20 July 2005


Journalism student arrested by border guards; freelance reporter forced to flee into exile

Incident details

Erkin Yakubjanov, Tulkin Karaev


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(RSF/IFEX) - On 18 July 2005, Erkin Yakubjanov, a Kyrgyzstani journalism student who studies in Osh, southwestern Kyrgyzstan, was arrested by Uzbek border guards as he was investigating the 13 May crackdown on the rebellion in Andijan for the Dolina Mira radio network. In addition, freelance journalist Tulkin Karaev was forced to flee Uzbekistan on 2 July following systematic harassment by the authorities.

RSF has criticised the Uzbek government's "obstinate, determined and continual" efforts to harass the country's independent journalists and crush all dissident opinion. "Journalists who dare to mention the events in Andijan are subjected to a witchhunt," the organisation said. "President Islam Karimov's refusal to welcome an international (UN, EU and OSCE) fact-finding mission to discuss the rebellion shows that the regime wants to cover up the matter." RSF called on Interior Minister Zokirjon Almatov to free Yakubjanov at once and stop the legal harassment of Karaev.

Yakubjanov tried to interview border guards in Dustlik but they arrested him for allegedly not having permission to work in Uzbekistan and said they suspected him of working for the Uzbek service of Radio Ozodlik/Radio Free Europe. He was, in fact, on assignment for Dolina Mira as part of a project by the Danish media support group International Media Support (IMS) about the repression in Andijan and its consequences for the region.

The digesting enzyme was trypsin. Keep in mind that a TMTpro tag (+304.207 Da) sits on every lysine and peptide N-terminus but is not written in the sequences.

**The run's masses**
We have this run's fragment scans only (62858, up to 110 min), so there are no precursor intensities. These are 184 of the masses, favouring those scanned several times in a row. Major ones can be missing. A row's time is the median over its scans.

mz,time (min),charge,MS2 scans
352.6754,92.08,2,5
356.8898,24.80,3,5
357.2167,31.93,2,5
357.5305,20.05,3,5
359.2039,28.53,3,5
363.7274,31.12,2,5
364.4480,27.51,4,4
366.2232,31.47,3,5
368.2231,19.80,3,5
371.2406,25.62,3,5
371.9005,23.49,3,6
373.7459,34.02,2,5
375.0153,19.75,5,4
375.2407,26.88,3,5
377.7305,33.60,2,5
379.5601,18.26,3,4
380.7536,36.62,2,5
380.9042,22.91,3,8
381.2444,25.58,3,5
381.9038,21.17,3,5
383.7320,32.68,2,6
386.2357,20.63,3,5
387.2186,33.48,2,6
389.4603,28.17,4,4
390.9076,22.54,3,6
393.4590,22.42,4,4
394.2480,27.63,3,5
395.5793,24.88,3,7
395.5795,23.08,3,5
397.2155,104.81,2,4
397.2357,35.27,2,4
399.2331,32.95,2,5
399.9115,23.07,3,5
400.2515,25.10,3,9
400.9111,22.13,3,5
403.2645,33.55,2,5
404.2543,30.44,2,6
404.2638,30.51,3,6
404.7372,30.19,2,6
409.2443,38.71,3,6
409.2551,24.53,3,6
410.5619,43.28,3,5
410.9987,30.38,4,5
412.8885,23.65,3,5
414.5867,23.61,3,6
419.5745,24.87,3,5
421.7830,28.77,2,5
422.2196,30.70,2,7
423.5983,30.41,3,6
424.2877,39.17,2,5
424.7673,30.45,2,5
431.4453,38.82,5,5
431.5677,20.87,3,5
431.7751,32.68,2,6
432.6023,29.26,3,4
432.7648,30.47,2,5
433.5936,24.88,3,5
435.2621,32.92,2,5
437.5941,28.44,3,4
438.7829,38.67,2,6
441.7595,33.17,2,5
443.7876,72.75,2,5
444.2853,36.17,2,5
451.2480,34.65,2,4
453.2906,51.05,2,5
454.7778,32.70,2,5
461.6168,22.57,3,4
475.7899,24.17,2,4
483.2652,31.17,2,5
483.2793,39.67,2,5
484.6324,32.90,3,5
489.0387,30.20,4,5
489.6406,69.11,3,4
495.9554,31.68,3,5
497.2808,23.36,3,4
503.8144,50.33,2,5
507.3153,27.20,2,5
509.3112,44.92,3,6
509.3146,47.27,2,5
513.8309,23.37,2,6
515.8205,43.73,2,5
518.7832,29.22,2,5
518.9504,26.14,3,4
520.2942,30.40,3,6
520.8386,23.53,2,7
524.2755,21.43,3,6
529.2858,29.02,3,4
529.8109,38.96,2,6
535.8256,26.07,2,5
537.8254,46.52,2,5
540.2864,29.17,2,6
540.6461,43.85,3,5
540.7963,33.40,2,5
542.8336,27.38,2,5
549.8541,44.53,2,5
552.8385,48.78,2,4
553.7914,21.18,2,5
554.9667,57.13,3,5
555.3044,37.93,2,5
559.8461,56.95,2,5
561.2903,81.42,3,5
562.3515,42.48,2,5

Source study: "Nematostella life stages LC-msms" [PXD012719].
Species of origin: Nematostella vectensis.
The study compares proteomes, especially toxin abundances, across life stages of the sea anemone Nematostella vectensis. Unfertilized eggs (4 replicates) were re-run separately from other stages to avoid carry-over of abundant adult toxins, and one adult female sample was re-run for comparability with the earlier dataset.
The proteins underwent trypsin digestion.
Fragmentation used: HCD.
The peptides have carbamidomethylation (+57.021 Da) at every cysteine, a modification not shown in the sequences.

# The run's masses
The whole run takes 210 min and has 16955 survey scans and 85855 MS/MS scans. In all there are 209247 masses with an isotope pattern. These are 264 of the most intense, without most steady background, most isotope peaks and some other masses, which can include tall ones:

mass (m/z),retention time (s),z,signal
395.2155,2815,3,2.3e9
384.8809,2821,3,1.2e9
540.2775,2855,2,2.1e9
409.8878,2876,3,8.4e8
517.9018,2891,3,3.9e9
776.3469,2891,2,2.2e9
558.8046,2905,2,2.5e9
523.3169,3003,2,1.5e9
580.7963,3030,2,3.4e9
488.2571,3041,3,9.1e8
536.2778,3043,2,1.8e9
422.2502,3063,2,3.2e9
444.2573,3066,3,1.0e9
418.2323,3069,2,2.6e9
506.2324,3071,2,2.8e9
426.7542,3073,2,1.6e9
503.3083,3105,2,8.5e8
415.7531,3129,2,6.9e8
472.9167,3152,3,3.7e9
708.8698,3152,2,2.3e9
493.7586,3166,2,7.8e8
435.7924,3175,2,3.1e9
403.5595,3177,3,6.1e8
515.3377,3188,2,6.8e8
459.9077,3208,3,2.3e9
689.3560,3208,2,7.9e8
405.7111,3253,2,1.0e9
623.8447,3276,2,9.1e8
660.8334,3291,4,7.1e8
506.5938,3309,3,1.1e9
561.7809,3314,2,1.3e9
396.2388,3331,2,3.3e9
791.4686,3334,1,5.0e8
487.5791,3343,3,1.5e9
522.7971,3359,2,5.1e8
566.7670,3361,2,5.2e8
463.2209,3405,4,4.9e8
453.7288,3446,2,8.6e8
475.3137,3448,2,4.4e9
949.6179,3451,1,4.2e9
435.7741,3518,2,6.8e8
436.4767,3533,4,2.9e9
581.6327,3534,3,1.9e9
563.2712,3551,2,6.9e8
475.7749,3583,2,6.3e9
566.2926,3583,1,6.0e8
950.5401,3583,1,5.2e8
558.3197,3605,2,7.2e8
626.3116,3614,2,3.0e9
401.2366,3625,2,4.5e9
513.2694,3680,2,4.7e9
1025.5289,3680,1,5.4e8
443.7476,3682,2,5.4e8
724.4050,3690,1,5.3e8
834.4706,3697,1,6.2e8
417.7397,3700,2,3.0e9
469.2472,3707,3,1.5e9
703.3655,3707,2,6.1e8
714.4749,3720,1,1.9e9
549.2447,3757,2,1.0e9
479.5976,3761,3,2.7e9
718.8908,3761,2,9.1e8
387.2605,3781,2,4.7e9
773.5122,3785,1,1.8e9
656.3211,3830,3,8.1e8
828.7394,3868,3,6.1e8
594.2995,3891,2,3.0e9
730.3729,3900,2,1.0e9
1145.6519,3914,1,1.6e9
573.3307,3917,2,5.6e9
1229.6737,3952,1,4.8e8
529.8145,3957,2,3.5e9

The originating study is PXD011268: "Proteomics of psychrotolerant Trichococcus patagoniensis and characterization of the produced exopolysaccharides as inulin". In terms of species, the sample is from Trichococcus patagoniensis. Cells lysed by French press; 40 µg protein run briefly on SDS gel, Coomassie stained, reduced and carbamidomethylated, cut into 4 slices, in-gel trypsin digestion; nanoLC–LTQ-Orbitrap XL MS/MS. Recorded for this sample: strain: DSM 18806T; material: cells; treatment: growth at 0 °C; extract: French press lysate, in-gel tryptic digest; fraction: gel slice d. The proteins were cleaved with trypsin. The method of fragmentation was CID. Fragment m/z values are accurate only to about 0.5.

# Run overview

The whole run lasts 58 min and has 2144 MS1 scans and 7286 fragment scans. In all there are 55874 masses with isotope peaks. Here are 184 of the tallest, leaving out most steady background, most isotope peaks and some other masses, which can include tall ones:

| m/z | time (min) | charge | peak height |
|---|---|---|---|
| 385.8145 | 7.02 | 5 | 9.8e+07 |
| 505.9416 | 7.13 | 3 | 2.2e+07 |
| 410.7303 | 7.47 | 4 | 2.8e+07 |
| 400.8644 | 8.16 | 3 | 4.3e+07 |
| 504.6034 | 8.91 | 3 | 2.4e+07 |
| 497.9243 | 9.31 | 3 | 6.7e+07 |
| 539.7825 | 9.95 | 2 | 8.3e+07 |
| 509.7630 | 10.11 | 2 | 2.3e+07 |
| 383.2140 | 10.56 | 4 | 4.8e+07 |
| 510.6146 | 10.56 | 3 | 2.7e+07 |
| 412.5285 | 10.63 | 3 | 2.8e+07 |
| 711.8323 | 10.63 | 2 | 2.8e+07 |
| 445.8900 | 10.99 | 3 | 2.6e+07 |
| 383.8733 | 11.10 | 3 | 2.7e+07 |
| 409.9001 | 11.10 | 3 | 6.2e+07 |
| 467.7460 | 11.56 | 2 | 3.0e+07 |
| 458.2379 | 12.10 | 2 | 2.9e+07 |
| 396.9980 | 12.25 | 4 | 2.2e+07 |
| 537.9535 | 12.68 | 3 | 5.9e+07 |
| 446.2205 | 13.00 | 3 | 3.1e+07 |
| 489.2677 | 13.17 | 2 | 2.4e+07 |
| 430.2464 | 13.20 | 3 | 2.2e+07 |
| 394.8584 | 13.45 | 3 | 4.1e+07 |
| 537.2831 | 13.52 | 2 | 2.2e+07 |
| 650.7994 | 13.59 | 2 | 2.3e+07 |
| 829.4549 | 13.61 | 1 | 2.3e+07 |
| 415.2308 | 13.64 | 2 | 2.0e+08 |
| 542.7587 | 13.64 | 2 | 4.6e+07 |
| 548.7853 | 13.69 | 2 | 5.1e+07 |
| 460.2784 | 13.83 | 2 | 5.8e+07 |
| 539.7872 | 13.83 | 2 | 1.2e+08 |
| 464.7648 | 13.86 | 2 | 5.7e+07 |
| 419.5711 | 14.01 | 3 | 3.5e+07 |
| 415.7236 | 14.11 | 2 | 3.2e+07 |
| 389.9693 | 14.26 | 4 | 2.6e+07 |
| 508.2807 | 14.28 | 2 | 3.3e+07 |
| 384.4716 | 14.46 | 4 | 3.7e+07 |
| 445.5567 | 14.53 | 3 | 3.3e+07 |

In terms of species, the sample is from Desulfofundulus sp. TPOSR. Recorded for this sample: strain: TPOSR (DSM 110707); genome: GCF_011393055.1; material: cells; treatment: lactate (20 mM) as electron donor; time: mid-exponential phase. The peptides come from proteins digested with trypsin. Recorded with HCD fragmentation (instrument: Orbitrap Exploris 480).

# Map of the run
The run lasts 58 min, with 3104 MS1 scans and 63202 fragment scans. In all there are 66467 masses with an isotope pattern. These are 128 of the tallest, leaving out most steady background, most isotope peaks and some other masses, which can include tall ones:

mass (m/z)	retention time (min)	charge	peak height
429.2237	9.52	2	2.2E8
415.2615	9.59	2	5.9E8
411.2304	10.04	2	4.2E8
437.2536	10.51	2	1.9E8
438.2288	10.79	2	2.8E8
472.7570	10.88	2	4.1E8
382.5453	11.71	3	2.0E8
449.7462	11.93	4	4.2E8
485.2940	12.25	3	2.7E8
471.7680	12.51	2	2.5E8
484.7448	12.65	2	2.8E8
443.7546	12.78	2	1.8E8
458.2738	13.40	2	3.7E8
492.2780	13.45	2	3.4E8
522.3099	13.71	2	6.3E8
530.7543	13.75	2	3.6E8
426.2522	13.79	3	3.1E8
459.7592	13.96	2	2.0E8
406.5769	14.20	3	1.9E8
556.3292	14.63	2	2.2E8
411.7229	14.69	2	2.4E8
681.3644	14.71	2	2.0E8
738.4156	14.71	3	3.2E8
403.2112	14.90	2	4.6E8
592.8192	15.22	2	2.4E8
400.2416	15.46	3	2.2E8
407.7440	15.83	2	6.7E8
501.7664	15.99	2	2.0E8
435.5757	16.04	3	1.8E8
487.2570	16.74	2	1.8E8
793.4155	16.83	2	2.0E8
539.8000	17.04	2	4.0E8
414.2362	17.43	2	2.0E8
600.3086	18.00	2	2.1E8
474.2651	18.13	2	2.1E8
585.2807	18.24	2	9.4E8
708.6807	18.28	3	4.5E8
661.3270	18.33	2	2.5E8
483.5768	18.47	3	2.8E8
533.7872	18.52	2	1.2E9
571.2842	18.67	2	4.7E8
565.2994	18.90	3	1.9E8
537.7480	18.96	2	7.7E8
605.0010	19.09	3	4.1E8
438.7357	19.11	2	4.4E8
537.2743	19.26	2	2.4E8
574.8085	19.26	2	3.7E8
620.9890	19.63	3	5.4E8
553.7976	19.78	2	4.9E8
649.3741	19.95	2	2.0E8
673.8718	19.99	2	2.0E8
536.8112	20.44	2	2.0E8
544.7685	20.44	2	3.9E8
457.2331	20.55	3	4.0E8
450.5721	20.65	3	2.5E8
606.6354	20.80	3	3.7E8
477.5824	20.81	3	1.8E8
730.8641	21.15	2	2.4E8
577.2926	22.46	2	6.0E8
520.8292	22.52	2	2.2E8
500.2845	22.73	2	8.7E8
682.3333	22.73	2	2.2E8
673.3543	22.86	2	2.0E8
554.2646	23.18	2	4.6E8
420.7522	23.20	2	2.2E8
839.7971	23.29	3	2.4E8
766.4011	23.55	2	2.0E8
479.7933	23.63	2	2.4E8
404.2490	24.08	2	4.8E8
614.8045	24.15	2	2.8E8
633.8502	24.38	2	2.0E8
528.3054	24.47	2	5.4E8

Karaev, a freelance journalist who works for the Institute for War and Peace Reporting (IWPR), was forced to flee into exile on 2 July after being harassed since the events in Andijan. His apartment in the southern town of Karshi was placed under 24 hour surveillance by police and he was arrested on 4 June and held without trial for 10 days.

His passport was confiscated and he was placed under house arrest. His passport was returned on 23 June after appeals from several international organisations, including RSF.

Karaev's wife was contacted on 12 July by a person who said he had turned down a bribe by the prosecutor in the southern region of Kashkadarya to provoke a dispute with Karaev, who was described as an "Islamist extremist." The informant refused the offer because he personally knew the journalist. The plan would have allowed the authorities to charge Karaev with hooliganism and imprison him again.

Karaev worked for the Uzbek service of Radio Free Europe from 1998 to 2000 and more recently for the Uzbek service of Radio Iran and for IWPR, whose website http://www.uznews.net)was forced to close after the crackdown in Andijan.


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